BUSHRANGING AND OUR POLICE SYSTEM (Part One)

The public have frequently had official glimpses of our costly police force, especially during the career of Tommy Clarke and his associates in the Braidwood district; and they have frequently complained that the police should be found to be so incompetent as to necessitate the passing of the Felons’ Apprehension Act, and the organising of secret police to suppress a crime which, from the impunity with which it was committed in the South, and now being perpetrated in the North, brings so much disgrace upon us in the eyes of the world. For months, we might almost say for years, correspondence has continuously reached us — sometimes from persons of influence, sometimes from policemen, themselves — and the press, which in scarcely any instance cast blame upon the men themselves, saw good reason why the present semi-military police system should be abolished, and a system organised adapted rather to the state of Australia than of Ireland. It will therefore have peculiar interest with the public to set before them, in a popular form, the Inner Life of our Police System, from the pen of one whose personal experience as a mounted trooper in pursuit of bushrangers, whose thorough knowledge of the country, and whose respectability will be a guarantee for generally substantial accuracy. This narrative, so interesting, and in places exciting in detail, will occupy, many columns, and, for this reason, will be published as space permits. The public will, at least for the first time, have a detailed account of all the circumstances preceding and succeeding the atrocious Jinden murders. Continue reading BUSHRANGING AND OUR POLICE SYSTEM (Part One)

Spotlight: The Bushrangers John and Thomas Clarke (22 June 1867)

After the surrender Tom Clarke was very communicative, and spoke of the many hair-breadth escapes he had had with particular gusto, and this man’s mind and feelings are so deadened that he looked upon the awful position he was then in as a piece of by-play. His brother, on the contrary, was extremely morose, and it was with some difficulty that he would allow Dr. Pattison to dress his wound, which was a very bad one, the shot having taken a piece of his shirt into the orifice. The doctor had to probe the wound, at which he called out lustily. The ball passed right through the top of the left arm.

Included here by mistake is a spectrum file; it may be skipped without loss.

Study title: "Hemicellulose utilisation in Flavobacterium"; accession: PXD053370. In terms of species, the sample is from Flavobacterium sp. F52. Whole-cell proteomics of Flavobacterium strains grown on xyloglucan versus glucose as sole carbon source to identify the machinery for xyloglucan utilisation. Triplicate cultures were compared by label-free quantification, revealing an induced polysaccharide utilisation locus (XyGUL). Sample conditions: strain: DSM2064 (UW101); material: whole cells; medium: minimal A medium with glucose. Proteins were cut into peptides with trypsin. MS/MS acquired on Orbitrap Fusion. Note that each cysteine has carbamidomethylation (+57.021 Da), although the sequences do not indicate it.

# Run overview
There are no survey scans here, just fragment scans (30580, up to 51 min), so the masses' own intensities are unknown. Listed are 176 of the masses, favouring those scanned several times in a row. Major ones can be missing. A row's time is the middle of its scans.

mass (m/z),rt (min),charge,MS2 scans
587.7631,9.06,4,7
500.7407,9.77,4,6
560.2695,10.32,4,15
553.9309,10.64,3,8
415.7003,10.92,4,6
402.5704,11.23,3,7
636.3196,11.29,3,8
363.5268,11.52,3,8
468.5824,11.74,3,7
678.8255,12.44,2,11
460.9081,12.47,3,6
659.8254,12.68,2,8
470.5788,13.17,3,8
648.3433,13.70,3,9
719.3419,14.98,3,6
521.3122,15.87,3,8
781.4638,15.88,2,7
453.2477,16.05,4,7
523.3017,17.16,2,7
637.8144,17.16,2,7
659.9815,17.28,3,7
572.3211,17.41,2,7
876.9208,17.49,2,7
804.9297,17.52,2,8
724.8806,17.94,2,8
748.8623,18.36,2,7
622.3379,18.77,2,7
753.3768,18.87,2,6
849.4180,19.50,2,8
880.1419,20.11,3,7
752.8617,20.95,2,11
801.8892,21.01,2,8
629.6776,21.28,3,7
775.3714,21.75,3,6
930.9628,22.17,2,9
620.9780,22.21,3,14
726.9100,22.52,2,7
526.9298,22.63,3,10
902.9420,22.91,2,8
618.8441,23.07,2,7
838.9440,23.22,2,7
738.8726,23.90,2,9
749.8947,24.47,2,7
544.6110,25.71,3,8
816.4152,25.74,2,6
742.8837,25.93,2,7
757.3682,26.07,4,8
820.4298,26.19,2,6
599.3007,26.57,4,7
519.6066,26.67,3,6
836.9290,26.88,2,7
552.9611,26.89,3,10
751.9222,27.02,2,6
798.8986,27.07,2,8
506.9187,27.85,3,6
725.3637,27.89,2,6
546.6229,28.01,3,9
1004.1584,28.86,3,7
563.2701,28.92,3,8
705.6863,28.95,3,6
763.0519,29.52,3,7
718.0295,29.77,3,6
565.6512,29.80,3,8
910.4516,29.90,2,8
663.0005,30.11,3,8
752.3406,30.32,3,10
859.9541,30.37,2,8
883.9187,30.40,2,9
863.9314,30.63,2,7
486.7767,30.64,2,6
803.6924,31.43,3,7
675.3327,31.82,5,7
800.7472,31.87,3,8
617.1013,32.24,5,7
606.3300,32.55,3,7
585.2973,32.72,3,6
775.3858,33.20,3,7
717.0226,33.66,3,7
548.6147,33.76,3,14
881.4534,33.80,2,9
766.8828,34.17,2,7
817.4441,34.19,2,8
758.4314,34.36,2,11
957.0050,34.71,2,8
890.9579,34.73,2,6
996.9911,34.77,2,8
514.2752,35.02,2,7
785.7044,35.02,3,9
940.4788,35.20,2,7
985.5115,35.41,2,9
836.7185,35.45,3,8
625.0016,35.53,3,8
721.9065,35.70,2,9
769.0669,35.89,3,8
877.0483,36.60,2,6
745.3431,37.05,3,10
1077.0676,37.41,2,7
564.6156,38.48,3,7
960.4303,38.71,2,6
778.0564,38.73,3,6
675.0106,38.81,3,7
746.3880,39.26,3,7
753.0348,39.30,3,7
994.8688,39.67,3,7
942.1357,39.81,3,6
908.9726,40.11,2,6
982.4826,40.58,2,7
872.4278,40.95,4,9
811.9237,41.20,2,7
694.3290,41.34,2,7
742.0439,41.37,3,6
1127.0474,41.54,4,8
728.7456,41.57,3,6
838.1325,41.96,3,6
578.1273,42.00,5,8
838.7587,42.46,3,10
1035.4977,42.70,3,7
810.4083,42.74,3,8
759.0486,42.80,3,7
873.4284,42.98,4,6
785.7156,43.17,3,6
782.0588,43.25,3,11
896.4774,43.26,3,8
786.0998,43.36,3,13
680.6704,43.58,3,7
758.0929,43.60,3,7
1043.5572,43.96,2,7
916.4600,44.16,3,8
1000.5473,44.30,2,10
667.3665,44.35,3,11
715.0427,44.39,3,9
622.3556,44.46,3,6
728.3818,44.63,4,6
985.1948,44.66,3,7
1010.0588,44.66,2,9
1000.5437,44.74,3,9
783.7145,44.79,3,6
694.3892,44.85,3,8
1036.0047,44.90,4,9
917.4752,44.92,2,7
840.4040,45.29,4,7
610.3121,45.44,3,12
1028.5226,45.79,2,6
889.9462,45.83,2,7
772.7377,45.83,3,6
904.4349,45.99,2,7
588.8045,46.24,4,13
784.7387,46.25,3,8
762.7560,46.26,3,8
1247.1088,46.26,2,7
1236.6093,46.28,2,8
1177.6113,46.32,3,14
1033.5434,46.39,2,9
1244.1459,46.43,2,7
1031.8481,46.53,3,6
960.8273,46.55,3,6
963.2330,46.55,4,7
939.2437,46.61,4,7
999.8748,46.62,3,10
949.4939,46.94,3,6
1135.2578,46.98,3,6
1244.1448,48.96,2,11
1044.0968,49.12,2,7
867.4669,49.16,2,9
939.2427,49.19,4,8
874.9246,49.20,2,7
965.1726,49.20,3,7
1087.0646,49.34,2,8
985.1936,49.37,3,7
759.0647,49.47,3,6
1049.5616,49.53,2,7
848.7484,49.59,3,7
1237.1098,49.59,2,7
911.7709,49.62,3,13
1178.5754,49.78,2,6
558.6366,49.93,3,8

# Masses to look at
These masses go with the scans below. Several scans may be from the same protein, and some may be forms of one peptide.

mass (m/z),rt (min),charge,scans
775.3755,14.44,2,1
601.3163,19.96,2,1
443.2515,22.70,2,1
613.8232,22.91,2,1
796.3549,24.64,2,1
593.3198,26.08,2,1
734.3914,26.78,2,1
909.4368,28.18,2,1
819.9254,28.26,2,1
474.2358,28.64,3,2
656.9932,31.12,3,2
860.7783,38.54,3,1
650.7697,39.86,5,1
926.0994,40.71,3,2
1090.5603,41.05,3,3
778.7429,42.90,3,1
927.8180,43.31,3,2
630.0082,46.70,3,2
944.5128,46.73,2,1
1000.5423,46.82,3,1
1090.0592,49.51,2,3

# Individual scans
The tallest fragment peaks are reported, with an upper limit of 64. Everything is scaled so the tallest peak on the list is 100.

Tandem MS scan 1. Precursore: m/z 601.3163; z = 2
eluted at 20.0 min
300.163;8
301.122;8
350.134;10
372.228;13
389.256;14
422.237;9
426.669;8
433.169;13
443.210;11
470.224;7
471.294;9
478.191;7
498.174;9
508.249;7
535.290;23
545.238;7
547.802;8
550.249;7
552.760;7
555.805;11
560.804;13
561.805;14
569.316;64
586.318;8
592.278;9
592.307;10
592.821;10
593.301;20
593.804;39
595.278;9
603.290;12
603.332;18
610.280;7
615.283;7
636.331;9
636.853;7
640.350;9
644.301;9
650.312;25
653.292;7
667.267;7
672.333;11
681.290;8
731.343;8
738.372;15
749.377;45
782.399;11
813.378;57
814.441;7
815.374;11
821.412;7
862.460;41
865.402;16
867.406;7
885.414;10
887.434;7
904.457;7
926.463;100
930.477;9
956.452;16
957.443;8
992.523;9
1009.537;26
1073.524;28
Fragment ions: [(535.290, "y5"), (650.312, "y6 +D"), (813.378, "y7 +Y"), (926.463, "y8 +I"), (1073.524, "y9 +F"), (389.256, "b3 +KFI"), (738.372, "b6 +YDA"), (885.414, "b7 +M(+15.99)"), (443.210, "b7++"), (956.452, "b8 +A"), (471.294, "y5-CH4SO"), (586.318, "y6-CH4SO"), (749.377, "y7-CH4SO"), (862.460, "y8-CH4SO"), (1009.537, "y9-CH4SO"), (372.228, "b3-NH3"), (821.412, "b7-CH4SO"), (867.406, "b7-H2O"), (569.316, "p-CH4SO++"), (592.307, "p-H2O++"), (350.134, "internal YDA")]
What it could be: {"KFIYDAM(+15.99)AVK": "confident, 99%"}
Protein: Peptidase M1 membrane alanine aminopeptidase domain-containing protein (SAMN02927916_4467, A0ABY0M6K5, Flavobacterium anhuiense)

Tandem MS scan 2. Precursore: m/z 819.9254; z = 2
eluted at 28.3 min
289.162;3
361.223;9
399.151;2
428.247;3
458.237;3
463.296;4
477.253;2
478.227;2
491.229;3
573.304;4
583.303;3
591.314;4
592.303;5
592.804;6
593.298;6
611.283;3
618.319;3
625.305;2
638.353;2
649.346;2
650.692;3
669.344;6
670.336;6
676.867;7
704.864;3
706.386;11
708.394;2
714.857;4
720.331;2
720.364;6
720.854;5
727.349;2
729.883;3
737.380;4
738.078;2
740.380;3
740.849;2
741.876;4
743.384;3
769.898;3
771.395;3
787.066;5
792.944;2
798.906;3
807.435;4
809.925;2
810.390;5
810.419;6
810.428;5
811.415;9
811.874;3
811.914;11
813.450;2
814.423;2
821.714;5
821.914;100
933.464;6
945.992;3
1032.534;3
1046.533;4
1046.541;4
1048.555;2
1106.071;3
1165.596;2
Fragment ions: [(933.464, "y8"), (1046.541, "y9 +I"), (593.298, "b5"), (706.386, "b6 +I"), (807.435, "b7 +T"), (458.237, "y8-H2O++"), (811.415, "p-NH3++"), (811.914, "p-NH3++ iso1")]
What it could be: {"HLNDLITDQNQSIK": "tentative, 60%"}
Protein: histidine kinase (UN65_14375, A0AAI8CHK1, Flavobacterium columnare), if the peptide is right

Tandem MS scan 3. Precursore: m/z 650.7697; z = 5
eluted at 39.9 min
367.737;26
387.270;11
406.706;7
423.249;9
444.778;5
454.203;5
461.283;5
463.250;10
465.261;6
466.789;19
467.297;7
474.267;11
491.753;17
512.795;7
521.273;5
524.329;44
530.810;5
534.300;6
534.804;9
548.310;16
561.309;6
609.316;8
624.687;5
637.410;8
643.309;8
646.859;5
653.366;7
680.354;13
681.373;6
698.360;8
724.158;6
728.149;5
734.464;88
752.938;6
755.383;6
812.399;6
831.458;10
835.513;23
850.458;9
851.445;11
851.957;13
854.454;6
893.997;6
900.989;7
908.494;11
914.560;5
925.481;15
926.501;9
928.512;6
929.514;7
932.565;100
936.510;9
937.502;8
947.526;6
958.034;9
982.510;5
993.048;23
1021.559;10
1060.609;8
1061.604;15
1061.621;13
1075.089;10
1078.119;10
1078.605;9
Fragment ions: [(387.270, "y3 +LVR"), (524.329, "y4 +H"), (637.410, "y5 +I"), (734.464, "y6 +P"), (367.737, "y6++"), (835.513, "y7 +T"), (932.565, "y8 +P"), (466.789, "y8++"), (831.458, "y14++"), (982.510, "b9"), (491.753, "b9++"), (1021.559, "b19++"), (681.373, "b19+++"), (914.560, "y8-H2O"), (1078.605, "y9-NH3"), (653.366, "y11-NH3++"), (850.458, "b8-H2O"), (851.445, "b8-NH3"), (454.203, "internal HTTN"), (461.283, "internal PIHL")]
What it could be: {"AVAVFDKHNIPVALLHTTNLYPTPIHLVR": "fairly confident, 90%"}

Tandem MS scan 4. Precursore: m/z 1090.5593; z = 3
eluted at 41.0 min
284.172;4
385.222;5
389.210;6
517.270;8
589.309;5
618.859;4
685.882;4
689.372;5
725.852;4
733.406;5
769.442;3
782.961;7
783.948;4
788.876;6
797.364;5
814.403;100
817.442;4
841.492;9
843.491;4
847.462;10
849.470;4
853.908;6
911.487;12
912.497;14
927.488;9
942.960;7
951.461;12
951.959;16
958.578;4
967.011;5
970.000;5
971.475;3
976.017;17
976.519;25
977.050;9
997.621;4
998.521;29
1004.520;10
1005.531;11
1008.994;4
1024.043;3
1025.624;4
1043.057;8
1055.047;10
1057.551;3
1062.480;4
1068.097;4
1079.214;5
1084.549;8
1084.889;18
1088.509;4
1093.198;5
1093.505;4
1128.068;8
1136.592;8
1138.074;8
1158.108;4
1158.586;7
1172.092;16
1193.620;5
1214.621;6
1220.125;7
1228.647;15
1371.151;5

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Spotlight: Conviction of the Bushrangers, Thomas & John Clarke (1 June 1867)

The Solicitor-General, in opening the case said the jury had a duty of a most difficult nature to perform. They were called upon to try the prisoners at the bar on a capital charge and it devolved upon them to weigh the evidence carefully as it applied to one or both prisoners Thomas Clarke was outlawed by an Act of the Legislature for several felonies. It therefore became the duty of the police to pursue him and secure his apprehension. In the discharge of this duty, it is alleged by the Crown that a constable was shot at and wounded by Thomas Clarke. With regard to the prisoner John Clarke, it was alleged that he also, in company with his brother, fired upon the police sent to arrest them, and that by Thomas Clarke constable William Walsh was wounded. He was not anxious to anticipate any portion of the evidence; but he believed it would be such as to bring the charge, from the lips of three or four witnesses, conclusively home to the prisoners. Continue reading Spotlight: Conviction of the Bushrangers, Thomas & John Clarke (1 June 1867)